Jan 1, 2013

The Uruguay Model to Legalize Marijuana

In general, if any branch of trade, or any division of labour, be advantageous to the public, the freer and more general the competition, it will always be the more so.
Adam Smith 

The Times on India reported in November:

Uruguay is poised to become the first country in the world to legalize marijuana (cannabis). Last week, a bill was introduced in the General Assembly to legally permit marijuana cultivation and consumption within certain limits. The bill will be voted on in the lower house (Chamber of Deputies) in the coming weeks and if passed would then be voted on by the upper house (Chamber of Senators) early next year. 
The Uruguayan move comes close on the heels of marijuana legalization in two states of the US - Washington and Colorado on Nov. 6 this year. The use of cannabis and other drugs is already legal in Uruguay, one of Latin America's safest countries and a trailblazer on liberal lawmaking, but the sale and cultivation of drugs is not.
It is still unclear what will happen with this reform. The proposed model of legalization is interesting:
. . . the state to be the sole provider of marijuana. 
Even though I think legalizing marijuana is a good idea I wonder if State provision is the right approach. 
A book I am currently reading looks at the relationship between commerce and government. The book was written a long time ago, in 1776. It is available here in pdf. It says:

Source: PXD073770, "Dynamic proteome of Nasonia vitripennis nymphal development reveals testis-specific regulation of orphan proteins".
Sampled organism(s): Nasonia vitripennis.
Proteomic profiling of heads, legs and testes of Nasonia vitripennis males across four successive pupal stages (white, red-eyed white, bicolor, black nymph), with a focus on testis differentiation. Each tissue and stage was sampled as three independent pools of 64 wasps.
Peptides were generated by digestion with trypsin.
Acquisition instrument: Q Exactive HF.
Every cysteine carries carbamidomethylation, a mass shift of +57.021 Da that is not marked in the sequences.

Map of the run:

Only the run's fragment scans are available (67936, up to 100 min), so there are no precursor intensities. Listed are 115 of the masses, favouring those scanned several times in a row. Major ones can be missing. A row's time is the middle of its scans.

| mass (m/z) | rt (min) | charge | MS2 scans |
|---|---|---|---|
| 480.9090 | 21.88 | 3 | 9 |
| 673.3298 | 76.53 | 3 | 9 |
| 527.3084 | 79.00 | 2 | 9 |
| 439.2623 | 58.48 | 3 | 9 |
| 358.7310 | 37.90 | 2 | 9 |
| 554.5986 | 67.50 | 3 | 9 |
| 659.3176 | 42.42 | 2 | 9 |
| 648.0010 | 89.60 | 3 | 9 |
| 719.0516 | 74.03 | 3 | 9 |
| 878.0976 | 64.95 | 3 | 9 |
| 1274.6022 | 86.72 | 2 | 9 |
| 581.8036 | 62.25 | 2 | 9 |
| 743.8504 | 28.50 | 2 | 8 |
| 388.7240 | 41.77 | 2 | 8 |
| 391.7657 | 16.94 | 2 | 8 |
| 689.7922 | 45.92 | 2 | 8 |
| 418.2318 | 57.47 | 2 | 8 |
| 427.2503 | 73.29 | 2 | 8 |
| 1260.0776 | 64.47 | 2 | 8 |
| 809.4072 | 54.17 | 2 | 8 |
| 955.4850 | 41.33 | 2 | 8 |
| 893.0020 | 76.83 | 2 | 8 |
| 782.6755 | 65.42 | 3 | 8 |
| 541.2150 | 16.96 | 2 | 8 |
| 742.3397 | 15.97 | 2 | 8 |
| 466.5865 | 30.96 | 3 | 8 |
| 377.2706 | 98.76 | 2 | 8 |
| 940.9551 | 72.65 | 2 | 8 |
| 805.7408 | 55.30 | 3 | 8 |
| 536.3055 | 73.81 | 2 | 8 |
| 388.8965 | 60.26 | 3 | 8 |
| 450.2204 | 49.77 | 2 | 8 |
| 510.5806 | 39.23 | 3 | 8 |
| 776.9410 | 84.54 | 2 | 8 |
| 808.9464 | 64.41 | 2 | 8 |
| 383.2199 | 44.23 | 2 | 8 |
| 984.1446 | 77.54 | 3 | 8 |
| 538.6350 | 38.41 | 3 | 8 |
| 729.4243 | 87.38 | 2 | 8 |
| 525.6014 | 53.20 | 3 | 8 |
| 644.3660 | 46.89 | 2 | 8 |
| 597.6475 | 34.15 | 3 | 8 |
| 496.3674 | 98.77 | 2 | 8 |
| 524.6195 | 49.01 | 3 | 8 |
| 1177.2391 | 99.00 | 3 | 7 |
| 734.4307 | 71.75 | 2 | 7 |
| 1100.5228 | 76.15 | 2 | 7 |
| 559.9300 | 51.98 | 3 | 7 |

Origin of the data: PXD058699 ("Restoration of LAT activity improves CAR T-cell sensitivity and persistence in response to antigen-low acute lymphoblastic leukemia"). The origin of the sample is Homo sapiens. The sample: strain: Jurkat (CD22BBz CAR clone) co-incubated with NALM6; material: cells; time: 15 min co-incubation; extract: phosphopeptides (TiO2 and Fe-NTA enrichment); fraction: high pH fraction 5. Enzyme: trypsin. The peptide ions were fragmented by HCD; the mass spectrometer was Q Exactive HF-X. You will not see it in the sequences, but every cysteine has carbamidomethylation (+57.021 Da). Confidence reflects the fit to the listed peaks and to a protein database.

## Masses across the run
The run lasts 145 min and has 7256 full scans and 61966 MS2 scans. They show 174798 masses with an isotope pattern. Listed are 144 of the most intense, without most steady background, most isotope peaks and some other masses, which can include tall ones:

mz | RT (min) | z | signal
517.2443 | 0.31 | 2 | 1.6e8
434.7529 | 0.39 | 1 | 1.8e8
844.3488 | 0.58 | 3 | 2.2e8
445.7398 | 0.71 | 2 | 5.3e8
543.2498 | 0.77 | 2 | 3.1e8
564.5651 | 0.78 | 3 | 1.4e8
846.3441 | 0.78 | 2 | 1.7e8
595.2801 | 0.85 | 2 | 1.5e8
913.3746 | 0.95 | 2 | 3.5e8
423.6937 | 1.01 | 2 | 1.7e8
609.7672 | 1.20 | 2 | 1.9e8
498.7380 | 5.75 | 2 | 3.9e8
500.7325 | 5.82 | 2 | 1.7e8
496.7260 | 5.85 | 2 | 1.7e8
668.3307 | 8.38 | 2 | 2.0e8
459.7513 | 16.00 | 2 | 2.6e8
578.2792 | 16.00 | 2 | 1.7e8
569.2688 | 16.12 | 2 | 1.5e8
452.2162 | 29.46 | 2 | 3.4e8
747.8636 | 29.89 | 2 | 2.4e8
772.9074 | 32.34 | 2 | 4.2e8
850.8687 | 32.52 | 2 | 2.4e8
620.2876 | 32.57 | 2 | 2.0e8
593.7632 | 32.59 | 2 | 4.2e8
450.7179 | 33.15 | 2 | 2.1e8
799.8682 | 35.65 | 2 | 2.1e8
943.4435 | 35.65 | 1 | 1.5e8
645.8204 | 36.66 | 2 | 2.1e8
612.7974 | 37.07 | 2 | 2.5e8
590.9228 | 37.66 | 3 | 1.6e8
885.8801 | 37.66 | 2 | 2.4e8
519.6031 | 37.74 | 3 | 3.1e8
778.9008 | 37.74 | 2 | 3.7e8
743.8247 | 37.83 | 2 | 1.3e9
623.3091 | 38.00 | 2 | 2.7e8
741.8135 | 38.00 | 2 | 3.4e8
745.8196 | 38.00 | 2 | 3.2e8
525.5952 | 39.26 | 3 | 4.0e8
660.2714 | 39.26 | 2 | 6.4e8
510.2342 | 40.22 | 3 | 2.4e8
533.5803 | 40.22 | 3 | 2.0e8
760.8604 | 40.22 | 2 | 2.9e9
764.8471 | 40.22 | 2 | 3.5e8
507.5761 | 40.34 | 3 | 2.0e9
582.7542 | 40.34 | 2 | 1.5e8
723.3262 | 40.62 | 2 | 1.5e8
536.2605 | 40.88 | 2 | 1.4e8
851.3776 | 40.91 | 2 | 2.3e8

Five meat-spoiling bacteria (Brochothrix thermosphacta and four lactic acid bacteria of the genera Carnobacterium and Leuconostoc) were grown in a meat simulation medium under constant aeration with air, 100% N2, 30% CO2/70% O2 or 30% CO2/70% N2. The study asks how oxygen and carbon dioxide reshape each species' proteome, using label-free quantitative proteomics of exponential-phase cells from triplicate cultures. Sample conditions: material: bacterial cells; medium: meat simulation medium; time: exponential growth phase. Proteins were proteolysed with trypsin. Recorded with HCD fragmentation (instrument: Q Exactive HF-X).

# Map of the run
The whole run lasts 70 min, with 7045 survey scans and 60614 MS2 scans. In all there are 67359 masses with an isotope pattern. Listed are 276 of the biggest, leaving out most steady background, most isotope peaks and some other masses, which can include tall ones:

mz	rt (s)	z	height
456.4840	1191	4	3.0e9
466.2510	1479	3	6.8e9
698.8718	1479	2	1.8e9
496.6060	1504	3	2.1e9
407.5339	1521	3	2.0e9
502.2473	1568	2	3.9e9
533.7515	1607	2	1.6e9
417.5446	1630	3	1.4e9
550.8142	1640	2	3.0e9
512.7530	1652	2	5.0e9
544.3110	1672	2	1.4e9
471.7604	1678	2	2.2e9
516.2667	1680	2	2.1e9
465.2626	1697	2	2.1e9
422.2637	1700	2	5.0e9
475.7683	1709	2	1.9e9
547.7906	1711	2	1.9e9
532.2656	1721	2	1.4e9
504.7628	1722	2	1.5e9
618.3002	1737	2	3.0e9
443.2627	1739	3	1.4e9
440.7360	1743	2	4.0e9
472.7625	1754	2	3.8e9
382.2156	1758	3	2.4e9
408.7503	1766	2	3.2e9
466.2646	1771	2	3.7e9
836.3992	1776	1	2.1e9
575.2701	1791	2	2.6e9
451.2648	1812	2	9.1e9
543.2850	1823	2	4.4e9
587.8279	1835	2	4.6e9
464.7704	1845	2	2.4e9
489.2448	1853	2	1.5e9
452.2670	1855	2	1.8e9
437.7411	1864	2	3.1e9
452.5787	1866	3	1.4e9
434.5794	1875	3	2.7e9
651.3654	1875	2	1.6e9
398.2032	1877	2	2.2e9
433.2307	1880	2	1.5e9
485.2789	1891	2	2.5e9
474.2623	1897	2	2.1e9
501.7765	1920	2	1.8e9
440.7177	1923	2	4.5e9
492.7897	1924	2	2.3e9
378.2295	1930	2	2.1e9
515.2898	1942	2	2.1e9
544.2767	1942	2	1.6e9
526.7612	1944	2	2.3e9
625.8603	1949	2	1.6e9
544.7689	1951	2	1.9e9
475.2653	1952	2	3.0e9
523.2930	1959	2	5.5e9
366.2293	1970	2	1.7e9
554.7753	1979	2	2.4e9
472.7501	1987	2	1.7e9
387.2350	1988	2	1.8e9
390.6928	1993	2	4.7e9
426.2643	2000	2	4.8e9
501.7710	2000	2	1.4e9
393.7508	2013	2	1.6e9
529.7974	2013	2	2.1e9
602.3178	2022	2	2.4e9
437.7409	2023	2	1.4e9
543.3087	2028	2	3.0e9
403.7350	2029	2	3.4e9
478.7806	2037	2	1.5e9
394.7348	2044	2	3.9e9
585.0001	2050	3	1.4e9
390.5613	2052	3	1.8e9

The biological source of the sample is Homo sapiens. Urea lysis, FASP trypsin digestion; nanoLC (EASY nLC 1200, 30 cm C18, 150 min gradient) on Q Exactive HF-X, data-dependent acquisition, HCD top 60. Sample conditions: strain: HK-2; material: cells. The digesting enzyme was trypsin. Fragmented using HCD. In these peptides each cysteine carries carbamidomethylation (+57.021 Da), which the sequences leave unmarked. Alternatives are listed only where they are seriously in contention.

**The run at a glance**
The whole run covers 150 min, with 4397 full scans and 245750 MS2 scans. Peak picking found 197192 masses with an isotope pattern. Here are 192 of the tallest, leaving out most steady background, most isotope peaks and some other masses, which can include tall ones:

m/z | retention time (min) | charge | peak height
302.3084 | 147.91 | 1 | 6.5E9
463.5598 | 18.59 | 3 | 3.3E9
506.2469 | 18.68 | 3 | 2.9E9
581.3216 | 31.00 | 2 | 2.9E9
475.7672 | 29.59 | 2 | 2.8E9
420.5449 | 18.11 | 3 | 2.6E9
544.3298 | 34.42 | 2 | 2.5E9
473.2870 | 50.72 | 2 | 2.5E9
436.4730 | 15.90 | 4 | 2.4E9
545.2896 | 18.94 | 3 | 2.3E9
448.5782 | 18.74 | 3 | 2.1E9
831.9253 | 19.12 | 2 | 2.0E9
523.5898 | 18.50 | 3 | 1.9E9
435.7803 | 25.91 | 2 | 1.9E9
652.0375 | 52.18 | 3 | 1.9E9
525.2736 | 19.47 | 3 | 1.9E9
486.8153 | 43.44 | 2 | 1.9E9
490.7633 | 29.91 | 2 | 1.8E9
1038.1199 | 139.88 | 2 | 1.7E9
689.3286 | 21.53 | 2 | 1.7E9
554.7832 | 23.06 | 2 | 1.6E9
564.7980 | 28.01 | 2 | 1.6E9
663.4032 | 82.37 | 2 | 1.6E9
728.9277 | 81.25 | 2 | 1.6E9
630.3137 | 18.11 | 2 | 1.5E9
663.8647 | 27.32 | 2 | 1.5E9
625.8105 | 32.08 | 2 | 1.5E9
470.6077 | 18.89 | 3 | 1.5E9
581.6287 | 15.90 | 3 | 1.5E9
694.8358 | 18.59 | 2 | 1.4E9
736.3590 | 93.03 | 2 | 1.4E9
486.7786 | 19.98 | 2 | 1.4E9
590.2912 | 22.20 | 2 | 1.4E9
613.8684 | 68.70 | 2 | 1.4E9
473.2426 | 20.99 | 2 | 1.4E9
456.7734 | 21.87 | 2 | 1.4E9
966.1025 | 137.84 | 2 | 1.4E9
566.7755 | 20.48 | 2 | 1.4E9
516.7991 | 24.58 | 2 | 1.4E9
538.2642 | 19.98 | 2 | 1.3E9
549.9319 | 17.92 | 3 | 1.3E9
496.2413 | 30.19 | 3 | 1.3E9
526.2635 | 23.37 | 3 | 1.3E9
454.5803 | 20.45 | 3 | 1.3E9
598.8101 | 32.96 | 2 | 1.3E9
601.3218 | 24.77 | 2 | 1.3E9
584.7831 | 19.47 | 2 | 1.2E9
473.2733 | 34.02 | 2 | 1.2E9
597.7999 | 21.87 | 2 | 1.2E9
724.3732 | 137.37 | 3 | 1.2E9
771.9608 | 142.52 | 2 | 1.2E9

Its attention [of the State] is divided between too many objects, and it cannot be as active as merchant who are occupied with their trade alone.  
Its operation, nearly always precipitous, will conducted in a wasteful manner.  
The agents it employs, having no interest in economy, buy more dearly, transport at much greater expense, store the grain with less care; much grain is lost and goes mouldy. (P. 204) 
The author, Abbe de Candillac, refers to the production of grains in France, where a debate was taken place at the time. Some argued in favor of price controls and government production, and others in favor of private production. 

Candillac would say that private provision of marijuana is a better approach. 

The Uruguay model of provison sounds like taking one step forward and two steps backward (what do you think?). It might be possible that the government of Uruguay works better than others, but it should probably focus its energies on something else. 

Most of the harm that comes from drugs is because they are illegal.
Milton Friedman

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